Sitka, in southeast Alaska, offers anglers the opportunity to catch steelhead, salmon, trout and halibut. Sitka is a well-known destination for offshore sport fishing but the area is also rich with inland streams. The best way to fish for Sitka steelhead is under the supervision of a professional guide, who can provide an extra measure of safety. The steelhead runs in Sitka require you to chase fish as the numbers are low but the potential for large fish is high.
Seasons and Weather
The steelhead in the Sitka area typically begin traveling in the streams during April. April and early May are good months to focus on the lower sections of the rivers while late May and June are better for fishing the middle and upper sections of the river systems. The summer steelhead are running during the best weather of the year, but pack rain gear and expect to experience everything from mild rain to torrential downpours. There are calm, sunny days throughout the summer but the moisture-rich area is more prone to rain.
The most common method of chasing steelhead in the Sitka area is by flying a bush plane to remote freshwater streams. Almost every stream will have a steelhead and salmon run and anglers have the opportunity to find complete solitude on the numerous rivers. Traveling by plane is common in Alaska and it will place you on sections of river that may not have been fished before. Fly-fishermen can target steelhead by drifting a yarn egg or a bead that imitates a salmon egg. The egg imitation can either be pegged on the line with a toothpick or held on the line by a nail knot. The egg will slip out of the mouth once the hook is set and the hook will be set on the jaw of the fish. Fly-fishermen can also swing wet flies and retrieve streamers through the flat water above or below a pool when fishing for Sitka steelhead. Conventional anglers can also fish a bead or salmon egg below a bobber or float. The egg can also be bumped along the bottom of the river when rigged with split shot. Conventional anglers will also use a spinning reel and rod to cast brightly colored spoons and spinners. Pink, white and chartreuse are good choices to entice traveling steelhead.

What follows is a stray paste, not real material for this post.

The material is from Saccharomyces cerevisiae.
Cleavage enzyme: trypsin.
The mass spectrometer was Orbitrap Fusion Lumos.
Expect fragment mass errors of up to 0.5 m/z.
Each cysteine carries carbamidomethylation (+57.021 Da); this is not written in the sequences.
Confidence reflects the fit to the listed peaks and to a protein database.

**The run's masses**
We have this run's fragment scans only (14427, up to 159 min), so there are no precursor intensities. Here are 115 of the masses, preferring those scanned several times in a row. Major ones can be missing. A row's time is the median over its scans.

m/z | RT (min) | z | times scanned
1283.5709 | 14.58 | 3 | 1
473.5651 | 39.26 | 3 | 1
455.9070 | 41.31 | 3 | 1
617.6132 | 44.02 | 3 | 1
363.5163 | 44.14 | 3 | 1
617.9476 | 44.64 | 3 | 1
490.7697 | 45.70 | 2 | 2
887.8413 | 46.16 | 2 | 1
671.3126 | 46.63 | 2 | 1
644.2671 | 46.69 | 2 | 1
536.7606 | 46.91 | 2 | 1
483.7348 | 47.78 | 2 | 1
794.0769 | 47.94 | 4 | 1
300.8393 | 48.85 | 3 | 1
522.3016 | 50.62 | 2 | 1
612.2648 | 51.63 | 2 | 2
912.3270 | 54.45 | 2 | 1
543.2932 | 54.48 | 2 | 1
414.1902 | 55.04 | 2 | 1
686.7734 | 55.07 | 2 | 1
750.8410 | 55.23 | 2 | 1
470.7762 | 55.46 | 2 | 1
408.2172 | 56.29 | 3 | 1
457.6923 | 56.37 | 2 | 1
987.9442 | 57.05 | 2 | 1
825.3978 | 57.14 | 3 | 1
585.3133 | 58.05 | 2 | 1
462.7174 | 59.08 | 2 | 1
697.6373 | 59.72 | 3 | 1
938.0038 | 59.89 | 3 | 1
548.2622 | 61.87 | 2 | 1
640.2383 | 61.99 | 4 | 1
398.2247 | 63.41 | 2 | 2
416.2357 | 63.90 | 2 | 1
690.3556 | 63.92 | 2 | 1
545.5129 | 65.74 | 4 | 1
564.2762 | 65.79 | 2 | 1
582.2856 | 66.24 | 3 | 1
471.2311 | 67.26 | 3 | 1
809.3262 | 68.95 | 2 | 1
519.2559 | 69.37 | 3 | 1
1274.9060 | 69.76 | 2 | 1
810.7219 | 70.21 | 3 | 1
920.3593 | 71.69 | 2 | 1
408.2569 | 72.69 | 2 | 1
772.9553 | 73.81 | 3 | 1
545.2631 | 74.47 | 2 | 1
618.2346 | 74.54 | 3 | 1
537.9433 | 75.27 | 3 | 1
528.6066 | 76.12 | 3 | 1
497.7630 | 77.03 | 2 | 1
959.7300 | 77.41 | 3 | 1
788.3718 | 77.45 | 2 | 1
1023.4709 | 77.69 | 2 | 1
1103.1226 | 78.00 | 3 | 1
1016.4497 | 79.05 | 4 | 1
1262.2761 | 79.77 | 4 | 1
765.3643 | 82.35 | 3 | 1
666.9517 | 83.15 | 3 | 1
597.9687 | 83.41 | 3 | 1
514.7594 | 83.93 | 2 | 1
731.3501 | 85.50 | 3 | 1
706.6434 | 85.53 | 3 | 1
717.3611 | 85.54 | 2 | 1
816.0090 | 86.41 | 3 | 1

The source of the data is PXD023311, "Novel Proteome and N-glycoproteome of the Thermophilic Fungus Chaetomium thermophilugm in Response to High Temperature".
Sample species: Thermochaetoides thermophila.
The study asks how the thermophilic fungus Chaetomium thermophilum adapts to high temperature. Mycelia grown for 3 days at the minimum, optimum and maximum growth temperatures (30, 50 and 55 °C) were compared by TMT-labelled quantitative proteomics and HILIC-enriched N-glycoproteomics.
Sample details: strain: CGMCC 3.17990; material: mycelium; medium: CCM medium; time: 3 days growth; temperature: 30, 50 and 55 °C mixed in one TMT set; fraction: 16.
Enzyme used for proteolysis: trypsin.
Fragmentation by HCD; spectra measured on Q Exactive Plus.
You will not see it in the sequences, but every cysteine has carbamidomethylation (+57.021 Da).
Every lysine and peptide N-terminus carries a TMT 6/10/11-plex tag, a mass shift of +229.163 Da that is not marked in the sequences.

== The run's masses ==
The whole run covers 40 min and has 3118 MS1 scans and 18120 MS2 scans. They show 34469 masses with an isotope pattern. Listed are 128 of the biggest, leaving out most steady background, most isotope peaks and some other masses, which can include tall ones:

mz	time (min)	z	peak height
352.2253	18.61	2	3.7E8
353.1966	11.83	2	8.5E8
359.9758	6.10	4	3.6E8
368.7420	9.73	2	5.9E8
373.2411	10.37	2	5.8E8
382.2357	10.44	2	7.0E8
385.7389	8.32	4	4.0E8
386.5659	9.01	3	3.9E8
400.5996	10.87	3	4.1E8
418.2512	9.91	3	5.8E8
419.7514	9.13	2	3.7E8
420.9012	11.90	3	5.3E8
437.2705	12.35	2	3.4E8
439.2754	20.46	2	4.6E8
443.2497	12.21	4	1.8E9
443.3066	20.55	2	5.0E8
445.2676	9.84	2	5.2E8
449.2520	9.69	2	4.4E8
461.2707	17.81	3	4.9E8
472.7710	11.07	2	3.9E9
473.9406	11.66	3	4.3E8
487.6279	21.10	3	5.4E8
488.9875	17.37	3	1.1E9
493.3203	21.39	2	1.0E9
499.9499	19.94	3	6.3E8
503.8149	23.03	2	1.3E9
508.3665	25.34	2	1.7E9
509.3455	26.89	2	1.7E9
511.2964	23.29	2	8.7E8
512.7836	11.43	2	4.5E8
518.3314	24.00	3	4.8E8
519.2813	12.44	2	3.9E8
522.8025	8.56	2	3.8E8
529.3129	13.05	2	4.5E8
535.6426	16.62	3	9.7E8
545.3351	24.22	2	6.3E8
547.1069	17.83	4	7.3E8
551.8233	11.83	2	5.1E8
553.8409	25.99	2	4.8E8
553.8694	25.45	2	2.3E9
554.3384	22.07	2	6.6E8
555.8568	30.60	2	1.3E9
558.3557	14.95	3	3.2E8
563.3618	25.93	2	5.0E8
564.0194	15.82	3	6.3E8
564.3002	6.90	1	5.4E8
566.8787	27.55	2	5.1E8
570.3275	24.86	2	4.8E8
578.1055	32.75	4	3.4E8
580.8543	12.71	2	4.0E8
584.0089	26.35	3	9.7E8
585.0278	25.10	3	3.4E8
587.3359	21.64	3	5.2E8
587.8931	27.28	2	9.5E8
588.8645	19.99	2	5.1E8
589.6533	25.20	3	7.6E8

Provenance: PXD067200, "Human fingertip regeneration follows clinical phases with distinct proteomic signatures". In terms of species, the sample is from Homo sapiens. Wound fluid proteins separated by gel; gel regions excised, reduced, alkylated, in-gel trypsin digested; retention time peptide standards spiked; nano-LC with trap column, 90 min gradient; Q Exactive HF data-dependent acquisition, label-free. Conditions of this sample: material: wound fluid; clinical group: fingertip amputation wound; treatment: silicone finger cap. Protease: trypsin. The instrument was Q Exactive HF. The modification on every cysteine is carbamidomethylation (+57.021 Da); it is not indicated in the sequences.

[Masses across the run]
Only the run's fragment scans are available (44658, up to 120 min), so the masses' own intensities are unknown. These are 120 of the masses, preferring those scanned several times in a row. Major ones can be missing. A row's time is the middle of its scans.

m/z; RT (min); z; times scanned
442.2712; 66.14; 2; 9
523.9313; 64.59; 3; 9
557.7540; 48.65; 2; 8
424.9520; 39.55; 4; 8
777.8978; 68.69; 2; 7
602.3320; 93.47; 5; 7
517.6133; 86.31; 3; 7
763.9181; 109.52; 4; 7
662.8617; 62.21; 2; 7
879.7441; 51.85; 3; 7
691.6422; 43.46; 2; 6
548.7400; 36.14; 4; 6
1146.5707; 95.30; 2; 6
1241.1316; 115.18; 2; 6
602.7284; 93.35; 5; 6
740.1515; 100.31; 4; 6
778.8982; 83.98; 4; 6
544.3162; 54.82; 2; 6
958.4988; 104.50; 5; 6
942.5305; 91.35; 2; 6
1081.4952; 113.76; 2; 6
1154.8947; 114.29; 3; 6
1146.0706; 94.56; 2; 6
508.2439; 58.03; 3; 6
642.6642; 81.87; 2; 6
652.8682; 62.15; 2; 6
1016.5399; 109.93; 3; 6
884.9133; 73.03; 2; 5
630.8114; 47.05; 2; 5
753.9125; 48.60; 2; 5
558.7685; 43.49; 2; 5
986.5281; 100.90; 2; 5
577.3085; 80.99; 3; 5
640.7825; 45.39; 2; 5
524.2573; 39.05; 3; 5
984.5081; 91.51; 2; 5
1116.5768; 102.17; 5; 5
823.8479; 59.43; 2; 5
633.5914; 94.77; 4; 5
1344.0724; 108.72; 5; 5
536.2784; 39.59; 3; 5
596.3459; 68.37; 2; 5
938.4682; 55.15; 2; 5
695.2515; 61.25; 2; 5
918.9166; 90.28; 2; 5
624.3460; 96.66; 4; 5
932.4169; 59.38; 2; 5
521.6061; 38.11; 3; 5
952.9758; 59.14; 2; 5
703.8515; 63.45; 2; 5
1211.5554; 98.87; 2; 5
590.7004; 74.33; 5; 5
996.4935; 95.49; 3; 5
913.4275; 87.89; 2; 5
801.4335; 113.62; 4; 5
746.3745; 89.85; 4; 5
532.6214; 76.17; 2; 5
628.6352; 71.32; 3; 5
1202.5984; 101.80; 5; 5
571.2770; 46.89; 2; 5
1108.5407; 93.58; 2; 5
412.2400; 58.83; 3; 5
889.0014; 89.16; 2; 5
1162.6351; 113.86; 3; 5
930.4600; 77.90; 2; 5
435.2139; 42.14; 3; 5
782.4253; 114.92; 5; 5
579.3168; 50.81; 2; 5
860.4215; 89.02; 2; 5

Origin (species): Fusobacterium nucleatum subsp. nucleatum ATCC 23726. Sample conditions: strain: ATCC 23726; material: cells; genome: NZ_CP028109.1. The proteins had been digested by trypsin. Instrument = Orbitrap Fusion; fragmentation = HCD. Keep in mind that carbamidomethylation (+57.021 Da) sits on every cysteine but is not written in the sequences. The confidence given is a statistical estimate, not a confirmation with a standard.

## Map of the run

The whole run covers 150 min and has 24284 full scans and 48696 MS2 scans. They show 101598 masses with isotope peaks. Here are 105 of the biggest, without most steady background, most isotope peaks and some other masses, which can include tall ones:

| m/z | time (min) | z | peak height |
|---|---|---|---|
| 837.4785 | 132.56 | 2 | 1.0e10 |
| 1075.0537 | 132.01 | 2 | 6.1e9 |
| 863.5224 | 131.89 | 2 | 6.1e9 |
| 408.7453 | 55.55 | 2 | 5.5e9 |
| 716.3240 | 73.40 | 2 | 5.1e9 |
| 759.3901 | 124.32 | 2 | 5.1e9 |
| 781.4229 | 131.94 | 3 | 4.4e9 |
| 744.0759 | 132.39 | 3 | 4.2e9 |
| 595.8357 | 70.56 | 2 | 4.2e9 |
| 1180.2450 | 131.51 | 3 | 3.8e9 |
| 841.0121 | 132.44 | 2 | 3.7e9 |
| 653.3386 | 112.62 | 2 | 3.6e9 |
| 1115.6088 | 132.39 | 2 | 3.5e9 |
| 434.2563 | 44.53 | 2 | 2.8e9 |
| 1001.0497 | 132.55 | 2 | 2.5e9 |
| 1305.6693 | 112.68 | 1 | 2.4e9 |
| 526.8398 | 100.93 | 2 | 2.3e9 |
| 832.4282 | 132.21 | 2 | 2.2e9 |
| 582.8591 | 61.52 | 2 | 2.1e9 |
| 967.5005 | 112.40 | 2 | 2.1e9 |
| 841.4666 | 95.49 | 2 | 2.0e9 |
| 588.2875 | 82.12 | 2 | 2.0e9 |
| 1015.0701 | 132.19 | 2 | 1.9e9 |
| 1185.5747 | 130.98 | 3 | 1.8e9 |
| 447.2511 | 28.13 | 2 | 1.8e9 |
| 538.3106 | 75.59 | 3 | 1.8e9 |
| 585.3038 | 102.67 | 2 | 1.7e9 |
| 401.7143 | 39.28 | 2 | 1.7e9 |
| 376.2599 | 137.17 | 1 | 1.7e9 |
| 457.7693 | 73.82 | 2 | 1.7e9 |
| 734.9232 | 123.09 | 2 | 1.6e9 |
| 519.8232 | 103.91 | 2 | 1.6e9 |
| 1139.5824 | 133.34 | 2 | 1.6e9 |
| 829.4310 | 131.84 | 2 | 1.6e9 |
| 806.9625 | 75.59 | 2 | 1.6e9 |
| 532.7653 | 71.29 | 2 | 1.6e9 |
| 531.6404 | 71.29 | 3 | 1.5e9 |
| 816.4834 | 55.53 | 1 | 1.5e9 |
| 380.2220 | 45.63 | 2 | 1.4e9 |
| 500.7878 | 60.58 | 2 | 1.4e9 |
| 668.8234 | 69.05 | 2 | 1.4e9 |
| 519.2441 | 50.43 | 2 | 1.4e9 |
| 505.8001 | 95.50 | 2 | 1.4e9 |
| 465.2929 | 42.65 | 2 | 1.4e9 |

Alaska requires anglers to carry a fishing license. Your guide must also be licensed and carry either a Western Waters of Alaska license or a OUPV Coast Guard license. You can keep one wild steelhead each day and have two wild steelhead in your possession. You can only keep two wild steelhead each year and there is a 36-inch maximum size limit on each fish.
Sitka has a variety of guides available. Most of the guide services have fly-out fishing options and some guides are part of an all-inclusive lodge system. Many of the lodges in southeast Alaska are on a productive fishery and have a complete wilderness setting. The all-inclusive lodges are more expensive, and budget-oriented anglers should consider flying out of Sitka each day.
Article Written By Zach Lazzari
Zach Lazzari is an outdoor writing specialist. He has experience in website writing as well as standard newspaper writing. He wrote an outdoor column for the Silver World in Lake City, Colo., and articles for Colorado-mountain-adventure.com. Lazzari is currently completing his bachelor's degree online through Arizona State University and lives in southwest Montana.